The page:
Why, when a peptide will do?
Tom Insel, director of the National Institute of Mental Health, says in an article at TIME, “Somehow, the peptide increases trust, or alters the way individuals see each other.”
Without oxytocin people would be far less inclined to seek social interaction, let alone fall in love and mate for life (or, as scientists call it, “pair bond”).
The brain releases gobs of it during orgasm, mothers are awash in it during breastfeeding and, in clinical trials, a spritz of oxytocin has been shown to reduce anxiety, increase feelings of generosity and even ease the symptoms of shyness.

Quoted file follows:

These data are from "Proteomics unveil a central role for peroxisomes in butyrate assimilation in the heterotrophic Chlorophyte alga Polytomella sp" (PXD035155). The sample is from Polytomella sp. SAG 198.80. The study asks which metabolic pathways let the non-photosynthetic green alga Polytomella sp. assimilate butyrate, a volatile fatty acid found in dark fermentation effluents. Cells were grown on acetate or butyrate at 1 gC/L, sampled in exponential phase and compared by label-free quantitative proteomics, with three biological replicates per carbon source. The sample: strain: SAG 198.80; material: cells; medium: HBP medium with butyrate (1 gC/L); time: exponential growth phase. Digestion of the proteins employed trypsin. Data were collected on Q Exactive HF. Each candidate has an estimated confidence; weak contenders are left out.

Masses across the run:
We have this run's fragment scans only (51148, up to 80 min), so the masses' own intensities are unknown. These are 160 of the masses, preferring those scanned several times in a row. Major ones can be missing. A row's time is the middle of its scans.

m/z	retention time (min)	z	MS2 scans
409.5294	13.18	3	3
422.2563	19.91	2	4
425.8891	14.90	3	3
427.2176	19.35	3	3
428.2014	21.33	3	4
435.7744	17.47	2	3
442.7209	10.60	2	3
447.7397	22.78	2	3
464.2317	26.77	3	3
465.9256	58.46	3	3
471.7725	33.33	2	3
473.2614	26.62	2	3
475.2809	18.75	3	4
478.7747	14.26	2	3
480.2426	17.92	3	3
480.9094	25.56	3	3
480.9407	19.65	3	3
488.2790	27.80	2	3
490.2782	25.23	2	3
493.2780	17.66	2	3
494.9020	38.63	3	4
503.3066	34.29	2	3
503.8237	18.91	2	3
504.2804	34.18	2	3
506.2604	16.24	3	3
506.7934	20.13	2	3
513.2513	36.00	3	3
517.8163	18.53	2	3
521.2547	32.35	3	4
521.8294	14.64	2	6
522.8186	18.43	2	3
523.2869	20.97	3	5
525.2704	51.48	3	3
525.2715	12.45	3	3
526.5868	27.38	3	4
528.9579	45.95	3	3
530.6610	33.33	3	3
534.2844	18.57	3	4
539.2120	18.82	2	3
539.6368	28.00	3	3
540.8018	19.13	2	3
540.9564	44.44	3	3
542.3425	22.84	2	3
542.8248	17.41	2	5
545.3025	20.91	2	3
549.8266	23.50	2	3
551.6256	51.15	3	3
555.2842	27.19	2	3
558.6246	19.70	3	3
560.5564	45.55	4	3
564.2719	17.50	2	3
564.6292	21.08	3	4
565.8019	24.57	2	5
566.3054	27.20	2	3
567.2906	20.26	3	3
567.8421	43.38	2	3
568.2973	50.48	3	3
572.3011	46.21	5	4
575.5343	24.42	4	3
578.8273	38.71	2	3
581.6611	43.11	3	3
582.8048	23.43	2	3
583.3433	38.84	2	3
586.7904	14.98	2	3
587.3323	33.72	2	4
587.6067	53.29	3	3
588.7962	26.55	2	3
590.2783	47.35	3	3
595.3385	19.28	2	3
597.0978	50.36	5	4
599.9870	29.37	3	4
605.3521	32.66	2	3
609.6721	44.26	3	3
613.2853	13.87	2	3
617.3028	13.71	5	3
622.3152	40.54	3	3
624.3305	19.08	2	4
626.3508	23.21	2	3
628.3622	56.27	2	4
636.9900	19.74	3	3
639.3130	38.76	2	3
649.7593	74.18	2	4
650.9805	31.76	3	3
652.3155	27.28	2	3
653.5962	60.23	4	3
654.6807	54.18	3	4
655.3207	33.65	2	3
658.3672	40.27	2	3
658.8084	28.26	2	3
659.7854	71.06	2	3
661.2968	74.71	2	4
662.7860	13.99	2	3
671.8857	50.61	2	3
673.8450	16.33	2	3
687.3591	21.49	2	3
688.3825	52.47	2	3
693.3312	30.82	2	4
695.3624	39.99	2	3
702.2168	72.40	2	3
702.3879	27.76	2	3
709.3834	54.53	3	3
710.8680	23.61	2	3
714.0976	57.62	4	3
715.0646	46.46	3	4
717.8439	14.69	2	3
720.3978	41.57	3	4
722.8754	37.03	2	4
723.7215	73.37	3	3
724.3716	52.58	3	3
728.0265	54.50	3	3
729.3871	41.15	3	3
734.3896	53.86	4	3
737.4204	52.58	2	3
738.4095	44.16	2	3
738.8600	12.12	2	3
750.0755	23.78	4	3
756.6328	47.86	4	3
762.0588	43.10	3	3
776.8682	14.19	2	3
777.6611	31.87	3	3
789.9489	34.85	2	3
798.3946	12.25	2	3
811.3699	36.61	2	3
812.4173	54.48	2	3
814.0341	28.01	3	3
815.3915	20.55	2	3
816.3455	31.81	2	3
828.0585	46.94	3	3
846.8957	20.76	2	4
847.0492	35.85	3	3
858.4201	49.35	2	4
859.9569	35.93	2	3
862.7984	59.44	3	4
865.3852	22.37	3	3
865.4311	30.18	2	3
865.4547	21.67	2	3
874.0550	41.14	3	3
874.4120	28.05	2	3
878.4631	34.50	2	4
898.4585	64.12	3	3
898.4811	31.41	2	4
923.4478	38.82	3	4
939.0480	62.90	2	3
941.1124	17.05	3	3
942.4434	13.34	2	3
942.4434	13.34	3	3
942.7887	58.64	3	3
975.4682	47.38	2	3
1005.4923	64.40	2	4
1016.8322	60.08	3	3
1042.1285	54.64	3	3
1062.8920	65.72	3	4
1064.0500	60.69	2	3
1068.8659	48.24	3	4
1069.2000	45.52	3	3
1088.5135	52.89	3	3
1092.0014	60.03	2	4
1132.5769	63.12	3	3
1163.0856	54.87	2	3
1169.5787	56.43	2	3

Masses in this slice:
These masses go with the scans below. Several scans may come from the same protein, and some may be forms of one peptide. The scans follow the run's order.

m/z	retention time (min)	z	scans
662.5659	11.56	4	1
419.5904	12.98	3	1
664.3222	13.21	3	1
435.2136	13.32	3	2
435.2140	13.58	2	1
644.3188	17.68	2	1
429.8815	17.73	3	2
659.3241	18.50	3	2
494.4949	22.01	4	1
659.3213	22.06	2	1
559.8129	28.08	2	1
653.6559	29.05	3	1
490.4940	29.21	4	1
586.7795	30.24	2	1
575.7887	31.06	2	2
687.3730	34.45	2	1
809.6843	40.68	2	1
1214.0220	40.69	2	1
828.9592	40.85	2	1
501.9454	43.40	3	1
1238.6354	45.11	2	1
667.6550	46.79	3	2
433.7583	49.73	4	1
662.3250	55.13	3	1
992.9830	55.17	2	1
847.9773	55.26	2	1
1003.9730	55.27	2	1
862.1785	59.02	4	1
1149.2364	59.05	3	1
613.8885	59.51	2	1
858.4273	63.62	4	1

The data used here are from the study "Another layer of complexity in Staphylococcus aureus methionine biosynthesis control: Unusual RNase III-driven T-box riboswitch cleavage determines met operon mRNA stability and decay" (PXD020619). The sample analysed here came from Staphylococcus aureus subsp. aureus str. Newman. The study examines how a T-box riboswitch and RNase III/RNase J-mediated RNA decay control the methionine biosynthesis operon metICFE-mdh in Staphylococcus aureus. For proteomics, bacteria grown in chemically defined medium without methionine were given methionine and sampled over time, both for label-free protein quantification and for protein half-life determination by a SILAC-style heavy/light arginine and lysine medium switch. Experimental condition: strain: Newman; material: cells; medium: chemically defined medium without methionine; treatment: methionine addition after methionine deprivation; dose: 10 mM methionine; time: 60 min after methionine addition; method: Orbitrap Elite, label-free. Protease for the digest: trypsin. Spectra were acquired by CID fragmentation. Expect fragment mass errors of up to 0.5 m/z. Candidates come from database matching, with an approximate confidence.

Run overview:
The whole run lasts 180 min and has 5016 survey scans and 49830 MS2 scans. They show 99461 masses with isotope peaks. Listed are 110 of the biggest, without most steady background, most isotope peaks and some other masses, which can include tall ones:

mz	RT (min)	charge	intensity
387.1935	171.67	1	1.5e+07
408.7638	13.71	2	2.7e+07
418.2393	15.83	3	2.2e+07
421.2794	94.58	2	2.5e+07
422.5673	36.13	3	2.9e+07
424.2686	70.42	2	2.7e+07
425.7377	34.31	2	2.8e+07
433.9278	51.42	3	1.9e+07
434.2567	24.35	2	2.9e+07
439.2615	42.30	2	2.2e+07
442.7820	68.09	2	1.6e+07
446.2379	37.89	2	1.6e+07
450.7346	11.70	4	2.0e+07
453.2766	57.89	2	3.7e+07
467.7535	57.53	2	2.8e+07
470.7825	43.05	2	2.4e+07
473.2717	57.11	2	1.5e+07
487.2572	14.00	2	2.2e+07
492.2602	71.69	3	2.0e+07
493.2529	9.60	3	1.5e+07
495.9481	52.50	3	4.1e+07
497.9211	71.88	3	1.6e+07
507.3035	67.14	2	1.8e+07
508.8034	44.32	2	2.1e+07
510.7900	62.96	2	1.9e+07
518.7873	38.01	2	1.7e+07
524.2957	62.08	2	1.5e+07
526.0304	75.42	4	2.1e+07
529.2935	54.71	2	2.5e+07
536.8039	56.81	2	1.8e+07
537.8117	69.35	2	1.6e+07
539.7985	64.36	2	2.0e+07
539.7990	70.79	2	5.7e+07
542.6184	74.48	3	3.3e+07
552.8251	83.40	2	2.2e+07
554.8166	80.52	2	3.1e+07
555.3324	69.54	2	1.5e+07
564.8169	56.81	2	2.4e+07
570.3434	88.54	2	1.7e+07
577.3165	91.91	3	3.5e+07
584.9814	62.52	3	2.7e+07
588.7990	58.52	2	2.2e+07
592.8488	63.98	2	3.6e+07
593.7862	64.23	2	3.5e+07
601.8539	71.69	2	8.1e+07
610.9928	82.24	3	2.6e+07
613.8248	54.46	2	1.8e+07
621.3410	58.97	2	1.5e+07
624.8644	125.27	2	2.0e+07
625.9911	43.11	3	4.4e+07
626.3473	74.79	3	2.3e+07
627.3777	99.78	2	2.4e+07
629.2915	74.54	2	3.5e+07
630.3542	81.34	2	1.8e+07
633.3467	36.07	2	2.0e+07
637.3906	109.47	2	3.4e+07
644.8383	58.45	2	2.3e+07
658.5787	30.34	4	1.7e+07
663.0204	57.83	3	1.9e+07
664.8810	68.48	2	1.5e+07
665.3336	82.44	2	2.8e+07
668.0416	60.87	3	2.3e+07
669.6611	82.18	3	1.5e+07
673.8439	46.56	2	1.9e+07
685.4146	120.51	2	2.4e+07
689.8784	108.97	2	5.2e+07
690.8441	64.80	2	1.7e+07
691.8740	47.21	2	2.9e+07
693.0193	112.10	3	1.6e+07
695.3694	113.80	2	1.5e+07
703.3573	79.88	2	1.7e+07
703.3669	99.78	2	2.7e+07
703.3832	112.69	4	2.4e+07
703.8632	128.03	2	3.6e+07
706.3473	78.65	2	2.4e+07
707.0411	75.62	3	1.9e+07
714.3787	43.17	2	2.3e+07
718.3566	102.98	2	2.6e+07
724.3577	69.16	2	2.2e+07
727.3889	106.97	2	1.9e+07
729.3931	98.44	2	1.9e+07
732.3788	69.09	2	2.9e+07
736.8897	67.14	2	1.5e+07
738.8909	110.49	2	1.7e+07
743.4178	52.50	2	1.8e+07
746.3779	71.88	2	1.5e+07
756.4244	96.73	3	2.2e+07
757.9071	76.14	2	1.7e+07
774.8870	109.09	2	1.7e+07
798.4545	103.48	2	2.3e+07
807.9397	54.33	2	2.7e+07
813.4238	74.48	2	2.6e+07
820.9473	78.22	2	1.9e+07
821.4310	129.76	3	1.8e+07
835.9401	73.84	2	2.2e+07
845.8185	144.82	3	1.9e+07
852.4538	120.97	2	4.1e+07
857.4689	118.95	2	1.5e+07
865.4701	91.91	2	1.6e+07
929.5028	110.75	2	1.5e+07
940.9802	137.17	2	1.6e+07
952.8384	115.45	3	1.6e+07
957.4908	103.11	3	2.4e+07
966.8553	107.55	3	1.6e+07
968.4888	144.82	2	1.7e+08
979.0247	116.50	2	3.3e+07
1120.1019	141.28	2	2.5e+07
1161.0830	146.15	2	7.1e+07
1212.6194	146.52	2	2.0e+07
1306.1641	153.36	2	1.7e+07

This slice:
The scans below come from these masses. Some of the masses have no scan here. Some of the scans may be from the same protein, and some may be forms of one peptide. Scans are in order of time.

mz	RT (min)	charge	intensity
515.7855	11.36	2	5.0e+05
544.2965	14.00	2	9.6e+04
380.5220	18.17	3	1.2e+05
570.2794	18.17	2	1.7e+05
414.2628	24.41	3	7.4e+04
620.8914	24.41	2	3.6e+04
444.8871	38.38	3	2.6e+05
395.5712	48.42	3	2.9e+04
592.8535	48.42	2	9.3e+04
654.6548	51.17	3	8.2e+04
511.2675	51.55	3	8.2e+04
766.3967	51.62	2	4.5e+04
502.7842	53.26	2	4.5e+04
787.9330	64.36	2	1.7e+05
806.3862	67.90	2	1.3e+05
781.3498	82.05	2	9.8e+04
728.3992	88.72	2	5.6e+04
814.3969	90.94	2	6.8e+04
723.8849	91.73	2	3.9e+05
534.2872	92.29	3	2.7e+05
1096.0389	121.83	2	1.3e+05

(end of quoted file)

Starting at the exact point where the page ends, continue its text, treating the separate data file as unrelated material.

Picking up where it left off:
Conversely, researchers are beginning to discover that low levels of the hormone — or the body’s faulty response to it — may contribute to severe social dysfunctions like depression and autism.
Research on oxytocin, not the brand but the molecule [wiki], has focused on animals, not terrorists.
And yes, I’m just chewin’ on a straw, but have we studied the food and mood of an enemy? It wouldn’t surprise me if…